${\mathrm{BD}}^{\mathrm{corr}}$  1.34  0.296  0.737  0.751  0.595 
Statistic  Number of False ChangePoints  Fraction ${\mathbf{sE}}_{\mathit{k}}$ of Satisfactory Estimates  

1st Change  2nd Change  3rd Change  Average  
CMMD  1.17  0.340  0.640  0.334  0.438 
$\mathrm{CEofOP}$  1.12  0.368  0.834  0.517  0.573 
${\mathrm{BD}}^{\mathrm{corr}}$  0.53  0.783  0.970  0.931  0.895 
© 2018 by the authors. Licensee MDPI, Basel, Switzerland. This article is an open access article distributed under the terms and conditions of the Creative Commons Attribution (CC BY) license (http://creativecommons.org/licenses/by/4.0/).
Share and Cite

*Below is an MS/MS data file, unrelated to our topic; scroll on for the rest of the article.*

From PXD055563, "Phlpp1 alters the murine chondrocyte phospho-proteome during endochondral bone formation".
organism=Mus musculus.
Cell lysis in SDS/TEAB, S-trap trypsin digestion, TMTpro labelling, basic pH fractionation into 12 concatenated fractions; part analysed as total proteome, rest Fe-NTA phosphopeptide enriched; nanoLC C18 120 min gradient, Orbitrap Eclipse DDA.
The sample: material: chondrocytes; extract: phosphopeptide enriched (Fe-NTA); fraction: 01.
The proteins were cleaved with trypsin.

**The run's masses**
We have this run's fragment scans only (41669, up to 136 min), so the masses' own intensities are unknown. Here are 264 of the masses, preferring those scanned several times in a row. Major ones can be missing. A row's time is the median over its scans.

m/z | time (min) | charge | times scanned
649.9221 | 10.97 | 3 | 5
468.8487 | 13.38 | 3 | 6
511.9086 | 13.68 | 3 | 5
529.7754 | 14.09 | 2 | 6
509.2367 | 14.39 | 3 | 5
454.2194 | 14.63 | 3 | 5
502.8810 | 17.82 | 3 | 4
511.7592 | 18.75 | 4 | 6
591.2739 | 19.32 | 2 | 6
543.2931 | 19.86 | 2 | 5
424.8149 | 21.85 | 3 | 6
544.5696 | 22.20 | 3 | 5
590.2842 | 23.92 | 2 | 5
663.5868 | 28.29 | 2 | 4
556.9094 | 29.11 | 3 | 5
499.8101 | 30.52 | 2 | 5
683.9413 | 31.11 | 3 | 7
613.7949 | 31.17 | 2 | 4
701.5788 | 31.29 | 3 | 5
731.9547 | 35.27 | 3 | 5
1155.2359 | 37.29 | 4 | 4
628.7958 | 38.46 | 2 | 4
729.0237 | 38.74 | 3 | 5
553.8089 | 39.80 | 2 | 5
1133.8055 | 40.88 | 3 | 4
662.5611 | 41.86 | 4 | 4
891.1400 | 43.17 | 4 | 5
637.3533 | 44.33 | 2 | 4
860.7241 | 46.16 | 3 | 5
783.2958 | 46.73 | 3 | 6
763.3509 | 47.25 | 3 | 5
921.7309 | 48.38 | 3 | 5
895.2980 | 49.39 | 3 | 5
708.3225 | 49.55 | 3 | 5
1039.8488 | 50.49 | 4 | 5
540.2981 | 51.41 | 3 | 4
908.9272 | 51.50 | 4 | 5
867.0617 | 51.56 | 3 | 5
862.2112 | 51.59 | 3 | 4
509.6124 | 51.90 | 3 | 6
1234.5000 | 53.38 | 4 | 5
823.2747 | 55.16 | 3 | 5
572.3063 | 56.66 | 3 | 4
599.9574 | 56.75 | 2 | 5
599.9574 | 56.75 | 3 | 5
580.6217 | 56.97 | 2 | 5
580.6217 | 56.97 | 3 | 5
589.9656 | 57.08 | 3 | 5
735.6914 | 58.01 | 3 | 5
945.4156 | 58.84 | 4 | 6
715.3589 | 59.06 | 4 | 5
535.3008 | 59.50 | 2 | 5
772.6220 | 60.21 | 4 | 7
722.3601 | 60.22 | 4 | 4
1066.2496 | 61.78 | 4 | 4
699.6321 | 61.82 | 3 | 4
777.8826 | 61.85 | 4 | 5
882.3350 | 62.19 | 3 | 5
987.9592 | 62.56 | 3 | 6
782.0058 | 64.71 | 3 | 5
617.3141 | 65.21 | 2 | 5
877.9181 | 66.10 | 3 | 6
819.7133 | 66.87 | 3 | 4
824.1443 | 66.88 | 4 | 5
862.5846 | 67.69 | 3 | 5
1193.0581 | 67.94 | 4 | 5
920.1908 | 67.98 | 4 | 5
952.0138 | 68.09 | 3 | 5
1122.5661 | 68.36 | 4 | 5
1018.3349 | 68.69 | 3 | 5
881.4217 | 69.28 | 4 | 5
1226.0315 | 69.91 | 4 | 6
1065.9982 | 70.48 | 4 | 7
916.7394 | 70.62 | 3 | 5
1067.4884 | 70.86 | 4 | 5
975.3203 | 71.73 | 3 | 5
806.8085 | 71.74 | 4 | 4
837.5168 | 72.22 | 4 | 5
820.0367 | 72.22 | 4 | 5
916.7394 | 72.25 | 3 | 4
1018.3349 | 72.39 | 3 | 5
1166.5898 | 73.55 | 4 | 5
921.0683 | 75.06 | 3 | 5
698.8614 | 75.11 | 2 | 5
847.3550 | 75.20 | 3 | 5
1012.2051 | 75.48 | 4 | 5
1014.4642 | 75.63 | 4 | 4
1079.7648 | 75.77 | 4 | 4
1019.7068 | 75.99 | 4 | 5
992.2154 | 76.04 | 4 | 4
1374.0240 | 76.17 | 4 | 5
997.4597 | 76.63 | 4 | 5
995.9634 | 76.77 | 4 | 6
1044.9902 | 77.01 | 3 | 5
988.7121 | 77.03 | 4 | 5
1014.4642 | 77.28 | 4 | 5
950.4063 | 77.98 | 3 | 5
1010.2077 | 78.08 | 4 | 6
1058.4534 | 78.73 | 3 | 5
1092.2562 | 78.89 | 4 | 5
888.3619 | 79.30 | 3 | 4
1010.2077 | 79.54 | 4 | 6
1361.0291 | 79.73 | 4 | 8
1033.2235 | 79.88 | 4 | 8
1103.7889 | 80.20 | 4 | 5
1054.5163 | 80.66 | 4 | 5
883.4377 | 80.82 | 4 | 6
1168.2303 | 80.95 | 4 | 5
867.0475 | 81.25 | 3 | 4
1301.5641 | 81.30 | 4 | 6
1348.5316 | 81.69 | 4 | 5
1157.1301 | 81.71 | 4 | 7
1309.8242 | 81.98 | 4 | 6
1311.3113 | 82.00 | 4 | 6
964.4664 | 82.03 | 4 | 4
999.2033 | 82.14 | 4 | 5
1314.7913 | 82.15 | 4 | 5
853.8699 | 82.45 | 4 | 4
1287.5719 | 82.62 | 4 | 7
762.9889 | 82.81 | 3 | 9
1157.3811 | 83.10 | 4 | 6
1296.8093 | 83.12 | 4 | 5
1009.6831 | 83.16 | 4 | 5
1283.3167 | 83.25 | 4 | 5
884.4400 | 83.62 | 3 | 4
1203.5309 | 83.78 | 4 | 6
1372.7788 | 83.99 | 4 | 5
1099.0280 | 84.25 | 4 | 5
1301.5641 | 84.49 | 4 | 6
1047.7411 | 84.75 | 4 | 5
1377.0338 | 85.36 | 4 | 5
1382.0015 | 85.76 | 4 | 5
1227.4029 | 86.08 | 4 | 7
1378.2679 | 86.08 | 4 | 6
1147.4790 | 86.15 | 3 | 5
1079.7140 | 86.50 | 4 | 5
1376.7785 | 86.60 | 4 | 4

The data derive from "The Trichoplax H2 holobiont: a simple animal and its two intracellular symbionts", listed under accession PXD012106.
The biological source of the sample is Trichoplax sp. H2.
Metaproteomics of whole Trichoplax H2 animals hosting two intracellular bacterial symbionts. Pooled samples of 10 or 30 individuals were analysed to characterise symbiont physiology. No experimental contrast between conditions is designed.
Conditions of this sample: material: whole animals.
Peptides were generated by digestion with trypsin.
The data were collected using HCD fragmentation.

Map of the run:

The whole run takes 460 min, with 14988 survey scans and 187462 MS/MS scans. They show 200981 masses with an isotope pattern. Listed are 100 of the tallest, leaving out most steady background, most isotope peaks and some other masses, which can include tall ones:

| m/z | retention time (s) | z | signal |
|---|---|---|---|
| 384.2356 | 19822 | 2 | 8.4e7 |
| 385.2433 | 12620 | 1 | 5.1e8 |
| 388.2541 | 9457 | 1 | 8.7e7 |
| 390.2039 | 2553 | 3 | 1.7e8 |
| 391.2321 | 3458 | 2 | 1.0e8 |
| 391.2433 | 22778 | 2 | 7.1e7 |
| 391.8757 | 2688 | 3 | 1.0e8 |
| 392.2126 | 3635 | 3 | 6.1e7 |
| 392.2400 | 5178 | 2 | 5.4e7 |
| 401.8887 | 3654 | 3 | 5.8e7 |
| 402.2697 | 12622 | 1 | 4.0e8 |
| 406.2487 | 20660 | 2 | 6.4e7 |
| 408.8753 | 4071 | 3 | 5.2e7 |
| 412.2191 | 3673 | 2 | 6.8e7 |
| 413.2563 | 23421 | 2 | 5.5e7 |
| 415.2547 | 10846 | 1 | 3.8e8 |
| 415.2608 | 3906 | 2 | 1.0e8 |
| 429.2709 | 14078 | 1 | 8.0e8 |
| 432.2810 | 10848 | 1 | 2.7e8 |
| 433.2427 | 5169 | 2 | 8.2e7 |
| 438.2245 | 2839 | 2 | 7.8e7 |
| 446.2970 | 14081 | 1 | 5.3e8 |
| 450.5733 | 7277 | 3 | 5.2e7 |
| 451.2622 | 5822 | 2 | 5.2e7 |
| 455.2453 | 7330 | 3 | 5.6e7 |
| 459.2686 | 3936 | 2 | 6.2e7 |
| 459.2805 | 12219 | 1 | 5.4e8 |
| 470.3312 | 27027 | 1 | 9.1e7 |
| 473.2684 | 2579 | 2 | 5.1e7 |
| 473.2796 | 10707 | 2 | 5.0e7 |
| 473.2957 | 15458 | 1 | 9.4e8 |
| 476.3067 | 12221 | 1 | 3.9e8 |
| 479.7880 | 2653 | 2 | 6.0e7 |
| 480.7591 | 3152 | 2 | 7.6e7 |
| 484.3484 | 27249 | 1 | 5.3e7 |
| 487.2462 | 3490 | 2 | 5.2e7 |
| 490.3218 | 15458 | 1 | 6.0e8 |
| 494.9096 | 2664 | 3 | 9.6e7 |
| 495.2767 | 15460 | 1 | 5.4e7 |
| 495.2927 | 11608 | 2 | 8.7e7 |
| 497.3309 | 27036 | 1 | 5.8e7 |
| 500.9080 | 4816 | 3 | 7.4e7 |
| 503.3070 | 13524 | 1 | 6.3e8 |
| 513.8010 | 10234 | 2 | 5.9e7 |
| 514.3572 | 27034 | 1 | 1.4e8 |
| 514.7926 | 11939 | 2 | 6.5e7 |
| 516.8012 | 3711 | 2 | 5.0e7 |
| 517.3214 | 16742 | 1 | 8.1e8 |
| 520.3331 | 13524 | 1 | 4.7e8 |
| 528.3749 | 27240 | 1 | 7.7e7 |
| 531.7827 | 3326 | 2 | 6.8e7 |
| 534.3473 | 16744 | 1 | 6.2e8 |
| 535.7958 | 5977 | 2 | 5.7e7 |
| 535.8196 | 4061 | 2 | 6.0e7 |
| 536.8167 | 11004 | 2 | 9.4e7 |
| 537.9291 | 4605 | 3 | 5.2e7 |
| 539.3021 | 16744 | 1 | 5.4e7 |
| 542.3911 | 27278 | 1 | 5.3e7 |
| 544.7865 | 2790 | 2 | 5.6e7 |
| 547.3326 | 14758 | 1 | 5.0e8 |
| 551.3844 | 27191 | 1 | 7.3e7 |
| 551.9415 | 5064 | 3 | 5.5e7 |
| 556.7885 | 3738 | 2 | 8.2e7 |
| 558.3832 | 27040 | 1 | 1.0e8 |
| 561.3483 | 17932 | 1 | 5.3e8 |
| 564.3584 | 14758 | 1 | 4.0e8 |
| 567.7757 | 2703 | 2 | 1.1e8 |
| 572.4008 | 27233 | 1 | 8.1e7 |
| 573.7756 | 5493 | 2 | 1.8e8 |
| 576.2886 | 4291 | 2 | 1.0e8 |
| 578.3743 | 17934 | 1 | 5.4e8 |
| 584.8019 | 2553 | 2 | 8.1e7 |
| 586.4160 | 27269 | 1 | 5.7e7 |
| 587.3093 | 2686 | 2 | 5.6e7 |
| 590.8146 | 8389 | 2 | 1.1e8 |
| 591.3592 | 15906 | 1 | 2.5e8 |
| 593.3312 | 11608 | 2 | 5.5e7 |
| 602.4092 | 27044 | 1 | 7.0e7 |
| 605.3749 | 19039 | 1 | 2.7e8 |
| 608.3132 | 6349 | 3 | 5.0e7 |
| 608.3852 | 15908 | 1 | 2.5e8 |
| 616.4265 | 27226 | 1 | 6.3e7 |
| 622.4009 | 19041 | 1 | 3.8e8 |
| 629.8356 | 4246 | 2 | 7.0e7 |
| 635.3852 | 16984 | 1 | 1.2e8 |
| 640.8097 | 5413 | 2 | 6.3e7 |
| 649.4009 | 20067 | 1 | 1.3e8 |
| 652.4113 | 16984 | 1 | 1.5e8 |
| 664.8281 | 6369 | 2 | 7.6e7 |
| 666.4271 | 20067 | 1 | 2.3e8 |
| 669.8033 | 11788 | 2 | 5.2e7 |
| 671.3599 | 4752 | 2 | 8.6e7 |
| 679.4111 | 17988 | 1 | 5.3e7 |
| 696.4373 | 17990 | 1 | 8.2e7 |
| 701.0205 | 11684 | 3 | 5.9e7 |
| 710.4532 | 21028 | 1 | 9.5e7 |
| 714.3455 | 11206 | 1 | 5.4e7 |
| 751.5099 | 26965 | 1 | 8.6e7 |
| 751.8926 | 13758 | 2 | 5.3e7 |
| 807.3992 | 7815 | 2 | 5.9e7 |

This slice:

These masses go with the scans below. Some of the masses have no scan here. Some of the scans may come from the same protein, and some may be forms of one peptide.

Unakafov, A.M.; Keller, K. ChangePoint Detection Using the Conditional Entropy of Ordinal Patterns. Entropy 2018, 20, 709. https://doi.org/10.3390/e20090709
Unakafov AM, Keller K. ChangePoint Detection Using the Conditional Entropy of Ordinal Patterns. Entropy. 2018; 20(9):709. https://doi.org/10.3390/e20090709
Chicago/Turabian StyleUnakafov, Anton M., and Karsten Keller. 2018. "ChangePoint Detection Using the Conditional Entropy of Ordinal Patterns" Entropy 20, no. 9: 709. https://doi.org/10.3390/e20090709